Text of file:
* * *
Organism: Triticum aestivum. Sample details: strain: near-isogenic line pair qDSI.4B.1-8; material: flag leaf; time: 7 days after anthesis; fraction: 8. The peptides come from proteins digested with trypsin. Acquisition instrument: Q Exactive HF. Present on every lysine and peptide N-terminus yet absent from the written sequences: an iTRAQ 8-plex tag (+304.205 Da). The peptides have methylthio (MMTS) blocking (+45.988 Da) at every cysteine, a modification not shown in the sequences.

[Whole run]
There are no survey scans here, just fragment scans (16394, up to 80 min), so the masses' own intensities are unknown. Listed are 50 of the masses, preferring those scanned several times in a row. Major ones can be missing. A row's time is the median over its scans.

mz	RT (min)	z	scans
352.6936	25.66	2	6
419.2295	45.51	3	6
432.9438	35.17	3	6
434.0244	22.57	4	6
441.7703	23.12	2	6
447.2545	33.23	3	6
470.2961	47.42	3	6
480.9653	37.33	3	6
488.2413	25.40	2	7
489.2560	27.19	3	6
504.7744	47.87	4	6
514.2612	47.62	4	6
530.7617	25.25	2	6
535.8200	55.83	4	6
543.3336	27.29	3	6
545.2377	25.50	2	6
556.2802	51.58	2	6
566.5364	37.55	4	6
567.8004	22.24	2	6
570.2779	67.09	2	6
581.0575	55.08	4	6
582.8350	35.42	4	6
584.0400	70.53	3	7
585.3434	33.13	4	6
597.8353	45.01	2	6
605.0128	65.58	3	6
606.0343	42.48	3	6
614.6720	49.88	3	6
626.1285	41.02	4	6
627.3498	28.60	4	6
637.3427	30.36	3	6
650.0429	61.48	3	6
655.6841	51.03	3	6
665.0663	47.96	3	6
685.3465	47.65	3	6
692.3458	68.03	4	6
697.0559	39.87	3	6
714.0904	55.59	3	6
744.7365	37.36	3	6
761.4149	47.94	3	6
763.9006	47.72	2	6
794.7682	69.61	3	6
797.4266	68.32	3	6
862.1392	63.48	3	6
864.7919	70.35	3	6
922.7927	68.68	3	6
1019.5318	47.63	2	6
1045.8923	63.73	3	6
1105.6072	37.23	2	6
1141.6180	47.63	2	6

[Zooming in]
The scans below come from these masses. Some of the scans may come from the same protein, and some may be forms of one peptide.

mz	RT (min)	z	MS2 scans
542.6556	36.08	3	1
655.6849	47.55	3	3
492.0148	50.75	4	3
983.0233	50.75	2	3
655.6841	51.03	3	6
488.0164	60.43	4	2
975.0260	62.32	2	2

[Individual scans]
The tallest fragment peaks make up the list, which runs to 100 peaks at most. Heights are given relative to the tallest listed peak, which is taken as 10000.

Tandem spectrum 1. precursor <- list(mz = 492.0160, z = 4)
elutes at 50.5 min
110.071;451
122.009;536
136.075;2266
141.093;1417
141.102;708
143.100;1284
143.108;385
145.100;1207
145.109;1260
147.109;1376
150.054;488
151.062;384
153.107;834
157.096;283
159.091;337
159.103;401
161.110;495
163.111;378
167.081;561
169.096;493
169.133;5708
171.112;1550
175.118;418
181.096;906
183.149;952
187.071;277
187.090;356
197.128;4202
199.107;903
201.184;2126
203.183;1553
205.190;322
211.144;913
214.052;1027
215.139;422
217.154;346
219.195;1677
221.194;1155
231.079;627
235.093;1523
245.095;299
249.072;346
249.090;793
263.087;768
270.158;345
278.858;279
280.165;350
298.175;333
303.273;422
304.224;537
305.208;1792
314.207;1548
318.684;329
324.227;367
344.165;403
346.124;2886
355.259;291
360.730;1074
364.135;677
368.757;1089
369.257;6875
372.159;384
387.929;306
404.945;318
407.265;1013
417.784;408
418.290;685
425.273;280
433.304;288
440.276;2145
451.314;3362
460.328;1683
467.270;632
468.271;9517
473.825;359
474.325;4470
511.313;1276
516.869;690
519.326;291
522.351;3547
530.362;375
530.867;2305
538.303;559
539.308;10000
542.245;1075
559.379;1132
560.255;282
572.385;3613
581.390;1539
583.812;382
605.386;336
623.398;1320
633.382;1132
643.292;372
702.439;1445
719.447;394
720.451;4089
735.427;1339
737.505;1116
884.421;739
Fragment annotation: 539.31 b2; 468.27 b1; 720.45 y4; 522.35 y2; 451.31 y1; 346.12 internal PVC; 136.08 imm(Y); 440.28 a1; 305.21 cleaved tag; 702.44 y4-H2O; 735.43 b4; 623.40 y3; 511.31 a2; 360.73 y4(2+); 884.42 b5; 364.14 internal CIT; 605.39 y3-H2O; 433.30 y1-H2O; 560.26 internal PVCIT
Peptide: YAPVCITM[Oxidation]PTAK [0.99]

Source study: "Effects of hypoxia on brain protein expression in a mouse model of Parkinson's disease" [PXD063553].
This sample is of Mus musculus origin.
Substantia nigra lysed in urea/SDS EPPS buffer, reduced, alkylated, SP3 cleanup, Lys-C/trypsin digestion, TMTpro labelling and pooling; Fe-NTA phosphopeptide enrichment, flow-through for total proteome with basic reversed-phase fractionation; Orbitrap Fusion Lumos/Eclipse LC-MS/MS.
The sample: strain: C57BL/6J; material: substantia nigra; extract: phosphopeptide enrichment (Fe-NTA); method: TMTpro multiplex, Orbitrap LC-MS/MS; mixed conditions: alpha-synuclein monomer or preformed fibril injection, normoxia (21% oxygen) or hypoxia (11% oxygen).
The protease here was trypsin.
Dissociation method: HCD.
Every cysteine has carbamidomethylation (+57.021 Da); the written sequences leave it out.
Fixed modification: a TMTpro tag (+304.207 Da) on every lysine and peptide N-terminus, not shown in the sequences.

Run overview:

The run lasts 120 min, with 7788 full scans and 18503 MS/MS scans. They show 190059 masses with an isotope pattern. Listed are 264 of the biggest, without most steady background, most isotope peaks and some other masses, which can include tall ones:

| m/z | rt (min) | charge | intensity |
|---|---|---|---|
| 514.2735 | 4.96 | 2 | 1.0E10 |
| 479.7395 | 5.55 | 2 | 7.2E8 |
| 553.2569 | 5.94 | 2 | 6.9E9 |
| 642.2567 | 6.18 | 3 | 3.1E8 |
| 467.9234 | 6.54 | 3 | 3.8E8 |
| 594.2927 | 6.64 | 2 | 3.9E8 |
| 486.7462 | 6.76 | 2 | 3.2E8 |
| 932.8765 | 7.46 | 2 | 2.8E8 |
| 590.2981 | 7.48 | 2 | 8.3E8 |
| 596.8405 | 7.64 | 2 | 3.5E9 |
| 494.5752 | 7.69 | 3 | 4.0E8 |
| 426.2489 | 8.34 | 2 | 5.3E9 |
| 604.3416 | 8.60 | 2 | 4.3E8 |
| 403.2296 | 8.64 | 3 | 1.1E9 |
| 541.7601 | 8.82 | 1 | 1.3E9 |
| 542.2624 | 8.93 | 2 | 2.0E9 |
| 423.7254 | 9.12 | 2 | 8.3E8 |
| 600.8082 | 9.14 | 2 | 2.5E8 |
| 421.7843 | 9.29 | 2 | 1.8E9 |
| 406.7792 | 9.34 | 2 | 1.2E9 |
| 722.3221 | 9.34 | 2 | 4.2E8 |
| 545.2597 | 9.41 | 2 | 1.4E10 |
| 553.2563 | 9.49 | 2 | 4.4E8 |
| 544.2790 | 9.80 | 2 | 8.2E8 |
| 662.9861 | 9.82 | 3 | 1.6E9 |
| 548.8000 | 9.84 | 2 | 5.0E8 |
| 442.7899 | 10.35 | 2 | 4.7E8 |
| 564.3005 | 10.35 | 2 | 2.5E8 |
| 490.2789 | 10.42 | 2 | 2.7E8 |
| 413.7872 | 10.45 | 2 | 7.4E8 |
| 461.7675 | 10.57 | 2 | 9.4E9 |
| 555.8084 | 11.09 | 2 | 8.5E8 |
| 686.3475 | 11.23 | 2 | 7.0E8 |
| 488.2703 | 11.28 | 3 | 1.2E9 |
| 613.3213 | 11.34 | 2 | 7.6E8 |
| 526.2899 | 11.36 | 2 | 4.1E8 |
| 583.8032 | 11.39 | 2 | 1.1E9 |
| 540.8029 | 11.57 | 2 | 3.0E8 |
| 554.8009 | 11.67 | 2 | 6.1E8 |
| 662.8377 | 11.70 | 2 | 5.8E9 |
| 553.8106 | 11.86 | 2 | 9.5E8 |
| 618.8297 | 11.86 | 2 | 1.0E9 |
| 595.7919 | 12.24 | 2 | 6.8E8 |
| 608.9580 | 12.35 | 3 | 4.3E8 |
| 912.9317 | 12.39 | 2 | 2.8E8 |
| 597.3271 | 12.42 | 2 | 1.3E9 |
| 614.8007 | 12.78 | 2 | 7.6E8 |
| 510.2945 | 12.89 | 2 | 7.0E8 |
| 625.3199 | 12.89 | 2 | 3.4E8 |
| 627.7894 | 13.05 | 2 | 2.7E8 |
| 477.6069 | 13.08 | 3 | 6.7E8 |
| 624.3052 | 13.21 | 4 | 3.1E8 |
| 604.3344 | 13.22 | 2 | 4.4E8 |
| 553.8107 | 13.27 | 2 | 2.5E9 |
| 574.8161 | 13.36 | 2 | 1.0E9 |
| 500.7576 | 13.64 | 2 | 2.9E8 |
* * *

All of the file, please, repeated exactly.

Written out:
Organism: Triticum aestivum. Sample details: strain: near-isogenic line pair qDSI.4B.1-8; material: flag leaf; time: 7 days after anthesis; fraction: 8. The peptides come from proteins digested with trypsin. Acquisition instrument: Q Exactive HF. Present on every lysine and peptide N-terminus yet absent from the written sequences: an iTRAQ 8-plex tag (+304.205 Da). The peptides have methylthio (MMTS) blocking (+45.988 Da) at every cysteine, a modification not shown in the sequences.

[Whole run]
There are no survey scans here, just fragment scans (16394, up to 80 min), so the masses' own intensities are unknown. Listed are 50 of the masses, preferring those scanned several times in a row. Major ones can be missing. A row's time is the median over its scans.

mz	RT (min)	z	scans
352.6936	25.66	2	6
419.2295	45.51	3	6
432.9438	35.17	3	6
434.0244	22.57	4	6
441.7703	23.12	2	6
447.2545	33.23	3	6
470.2961	47.42	3	6
480.9653	37.33	3	6
488.2413	25.40	2	7
489.2560	27.19	3	6
504.7744	47.87	4	6
514.2612	47.62	4	6
530.7617	25.25	2	6
535.8200	55.83	4	6
543.3336	27.29	3	6
545.2377	25.50	2	6
556.2802	51.58	2	6
566.5364	37.55	4	6
567.8004	22.24	2	6
570.2779	67.09	2	6
581.0575	55.08	4	6
582.8350	35.42	4	6
584.0400	70.53	3	7
585.3434	33.13	4	6
597.8353	45.01	2	6
605.0128	65.58	3	6
606.0343	42.48	3	6
614.6720	49.88	3	6
626.1285	41.02	4	6
627.3498	28.60	4	6
637.3427	30.36	3	6
650.0429	61.48	3	6
655.6841	51.03	3	6
665.0663	47.96	3	6
685.3465	47.65	3	6
692.3458	68.03	4	6
697.0559	39.87	3	6
714.0904	55.59	3	6
744.7365	37.36	3	6
761.4149	47.94	3	6
763.9006	47.72	2	6
794.7682	69.61	3	6
797.4266	68.32	3	6
862.1392	63.48	3	6
864.7919	70.35	3	6
922.7927	68.68	3	6
1019.5318	47.63	2	6
1045.8923	63.73	3	6
1105.6072	37.23	2	6
1141.6180	47.63	2	6

[Zooming in]
The scans below come from these masses. Some of the scans may come from the same protein, and some may be forms of one peptide.

mz	RT (min)	z	MS2 scans
542.6556	36.08	3	1
655.6849	47.55	3	3
492.0148	50.75	4	3
983.0233	50.75	2	3
655.6841	51.03	3	6
488.0164	60.43	4	2
975.0260	62.32	2	2

[Individual scans]
The tallest fragment peaks make up the list, which runs to 100 peaks at most. Heights are given relative to the tallest listed peak, which is taken as 10000.

Tandem spectrum 1. precursor <- list(mz = 492.0160, z = 4)
elutes at 50.5 min
110.071;451
122.009;536
136.075;2266
141.093;1417
141.102;708
143.100;1284
143.108;385
145.100;1207
145.109;1260
147.109;1376
150.054;488
151.062;384
153.107;834
157.096;283
159.091;337
159.103;401
161.110;495
163.111;378
167.081;561
169.096;493
169.133;5708
171.112;1550
175.118;418
181.096;906
183.149;952
187.071;277
187.090;356
197.128;4202
199.107;903
201.184;2126
203.183;1553
205.190;322
211.144;913
214.052;1027
215.139;422
217.154;346
219.195;1677
221.194;1155
231.079;627
235.093;1523
245.095;299
249.072;346
249.090;793
263.087;768
270.158;345
278.858;279
280.165;350
298.175;333
303.273;422
304.224;537
305.208;1792
314.207;1548
318.684;329
324.227;367
344.165;403
346.124;2886
355.259;291
360.730;1074
364.135;677
368.757;1089
369.257;6875
372.159;384
387.929;306
404.945;318
407.265;1013
417.784;408
418.290;685
425.273;280
433.304;288
440.276;2145
451.314;3362
460.328;1683
467.270;632
468.271;9517
473.825;359
474.325;4470
511.313;1276
516.869;690
519.326;291
522.351;3547
530.362;375
530.867;2305
538.303;559
539.308;10000
542.245;1075
559.379;1132
560.255;282
572.385;3613
581.390;1539
583.812;382
605.386;336
623.398;1320
633.382;1132
643.292;372
702.439;1445
719.447;394
720.451;4089
735.427;1339
737.505;1116
884.421;739
Fragment annotation: 539.31 b2; 468.27 b1; 720.45 y4; 522.35 y2; 451.31 y1; 346.12 internal PVC; 136.08 imm(Y); 440.28 a1; 305.21 cleaved tag; 702.44 y4-H2O; 735.43 b4; 623.40 y3; 511.31 a2; 360.73 y4(2+); 884.42 b5; 364.14 internal CIT; 605.39 y3-H2O; 433.30 y1-H2O; 560.26 internal PVCIT
Peptide: YAPVCITM[Oxidation]PTAK [0.99]

Source study: "Effects of hypoxia on brain protein expression in a mouse model of Parkinson's disease" [PXD063553].
This sample is of Mus musculus origin.
Substantia nigra lysed in urea/SDS EPPS buffer, reduced, alkylated, SP3 cleanup, Lys-C/trypsin digestion, TMTpro labelling and pooling; Fe-NTA phosphopeptide enrichment, flow-through for total proteome with basic reversed-phase fractionation; Orbitrap Fusion Lumos/Eclipse LC-MS/MS.
The sample: strain: C57BL/6J; material: substantia nigra; extract: phosphopeptide enrichment (Fe-NTA); method: TMTpro multiplex, Orbitrap LC-MS/MS; mixed conditions: alpha-synuclein monomer or preformed fibril injection, normoxia (21% oxygen) or hypoxia (11% oxygen).
The protease here was trypsin.
Dissociation method: HCD.
Every cysteine has carbamidomethylation (+57.021 Da); the written sequences leave it out.
Fixed modification: a TMTpro tag (+304.207 Da) on every lysine and peptide N-terminus, not shown in the sequences.

Run overview:

The run lasts 120 min, with 7788 full scans and 18503 MS/MS scans. They show 190059 masses with an isotope pattern. Listed are 264 of the biggest, without most steady background, most isotope peaks and some other masses, which can include tall ones:

| m/z | rt (min) | charge | intensity |
|---|---|---|---|
| 514.2735 | 4.96 | 2 | 1.0E10 |
| 479.7395 | 5.55 | 2 | 7.2E8 |
| 553.2569 | 5.94 | 2 | 6.9E9 |
| 642.2567 | 6.18 | 3 | 3.1E8 |
| 467.9234 | 6.54 | 3 | 3.8E8 |
| 594.2927 | 6.64 | 2 | 3.9E8 |
| 486.7462 | 6.76 | 2 | 3.2E8 |
| 932.8765 | 7.46 | 2 | 2.8E8 |
| 590.2981 | 7.48 | 2 | 8.3E8 |
| 596.8405 | 7.64 | 2 | 3.5E9 |
| 494.5752 | 7.69 | 3 | 4.0E8 |
| 426.2489 | 8.34 | 2 | 5.3E9 |
| 604.3416 | 8.60 | 2 | 4.3E8 |
| 403.2296 | 8.64 | 3 | 1.1E9 |
| 541.7601 | 8.82 | 1 | 1.3E9 |
| 542.2624 | 8.93 | 2 | 2.0E9 |
| 423.7254 | 9.12 | 2 | 8.3E8 |
| 600.8082 | 9.14 | 2 | 2.5E8 |
| 421.7843 | 9.29 | 2 | 1.8E9 |
| 406.7792 | 9.34 | 2 | 1.2E9 |
| 722.3221 | 9.34 | 2 | 4.2E8 |
| 545.2597 | 9.41 | 2 | 1.4E10 |
| 553.2563 | 9.49 | 2 | 4.4E8 |
| 544.2790 | 9.80 | 2 | 8.2E8 |
| 662.9861 | 9.82 | 3 | 1.6E9 |
| 548.8000 | 9.84 | 2 | 5.0E8 |
| 442.7899 | 10.35 | 2 | 4.7E8 |
| 564.3005 | 10.35 | 2 | 2.5E8 |
| 490.2789 | 10.42 | 2 | 2.7E8 |
| 413.7872 | 10.45 | 2 | 7.4E8 |
| 461.7675 | 10.57 | 2 | 9.4E9 |
| 555.8084 | 11.09 | 2 | 8.5E8 |
| 686.3475 | 11.23 | 2 | 7.0E8 |
| 488.2703 | 11.28 | 3 | 1.2E9 |
| 613.3213 | 11.34 | 2 | 7.6E8 |
| 526.2899 | 11.36 | 2 | 4.1E8 |
| 583.8032 | 11.39 | 2 | 1.1E9 |
| 540.8029 | 11.57 | 2 | 3.0E8 |
| 554.8009 | 11.67 | 2 | 6.1E8 |
| 662.8377 | 11.70 | 2 | 5.8E9 |
| 553.8106 | 11.86 | 2 | 9.5E8 |
| 618.8297 | 11.86 | 2 | 1.0E9 |
| 595.7919 | 12.24 | 2 | 6.8E8 |
| 608.9580 | 12.35 | 3 | 4.3E8 |
| 912.9317 | 12.39 | 2 | 2.8E8 |
| 597.3271 | 12.42 | 2 | 1.3E9 |
| 614.8007 | 12.78 | 2 | 7.6E8 |
| 510.2945 | 12.89 | 2 | 7.0E8 |
| 625.3199 | 12.89 | 2 | 3.4E8 |
| 627.7894 | 13.05 | 2 | 2.7E8 |
| 477.6069 | 13.08 | 3 | 6.7E8 |
| 624.3052 | 13.21 | 4 | 3.1E8 |
| 604.3344 | 13.22 | 2 | 4.4E8 |
| 553.8107 | 13.27 | 2 | 2.5E9 |
| 574.8161 | 13.36 | 2 | 1.0E9 |
| 500.7576 | 13.64 | 2 | 2.9E8 |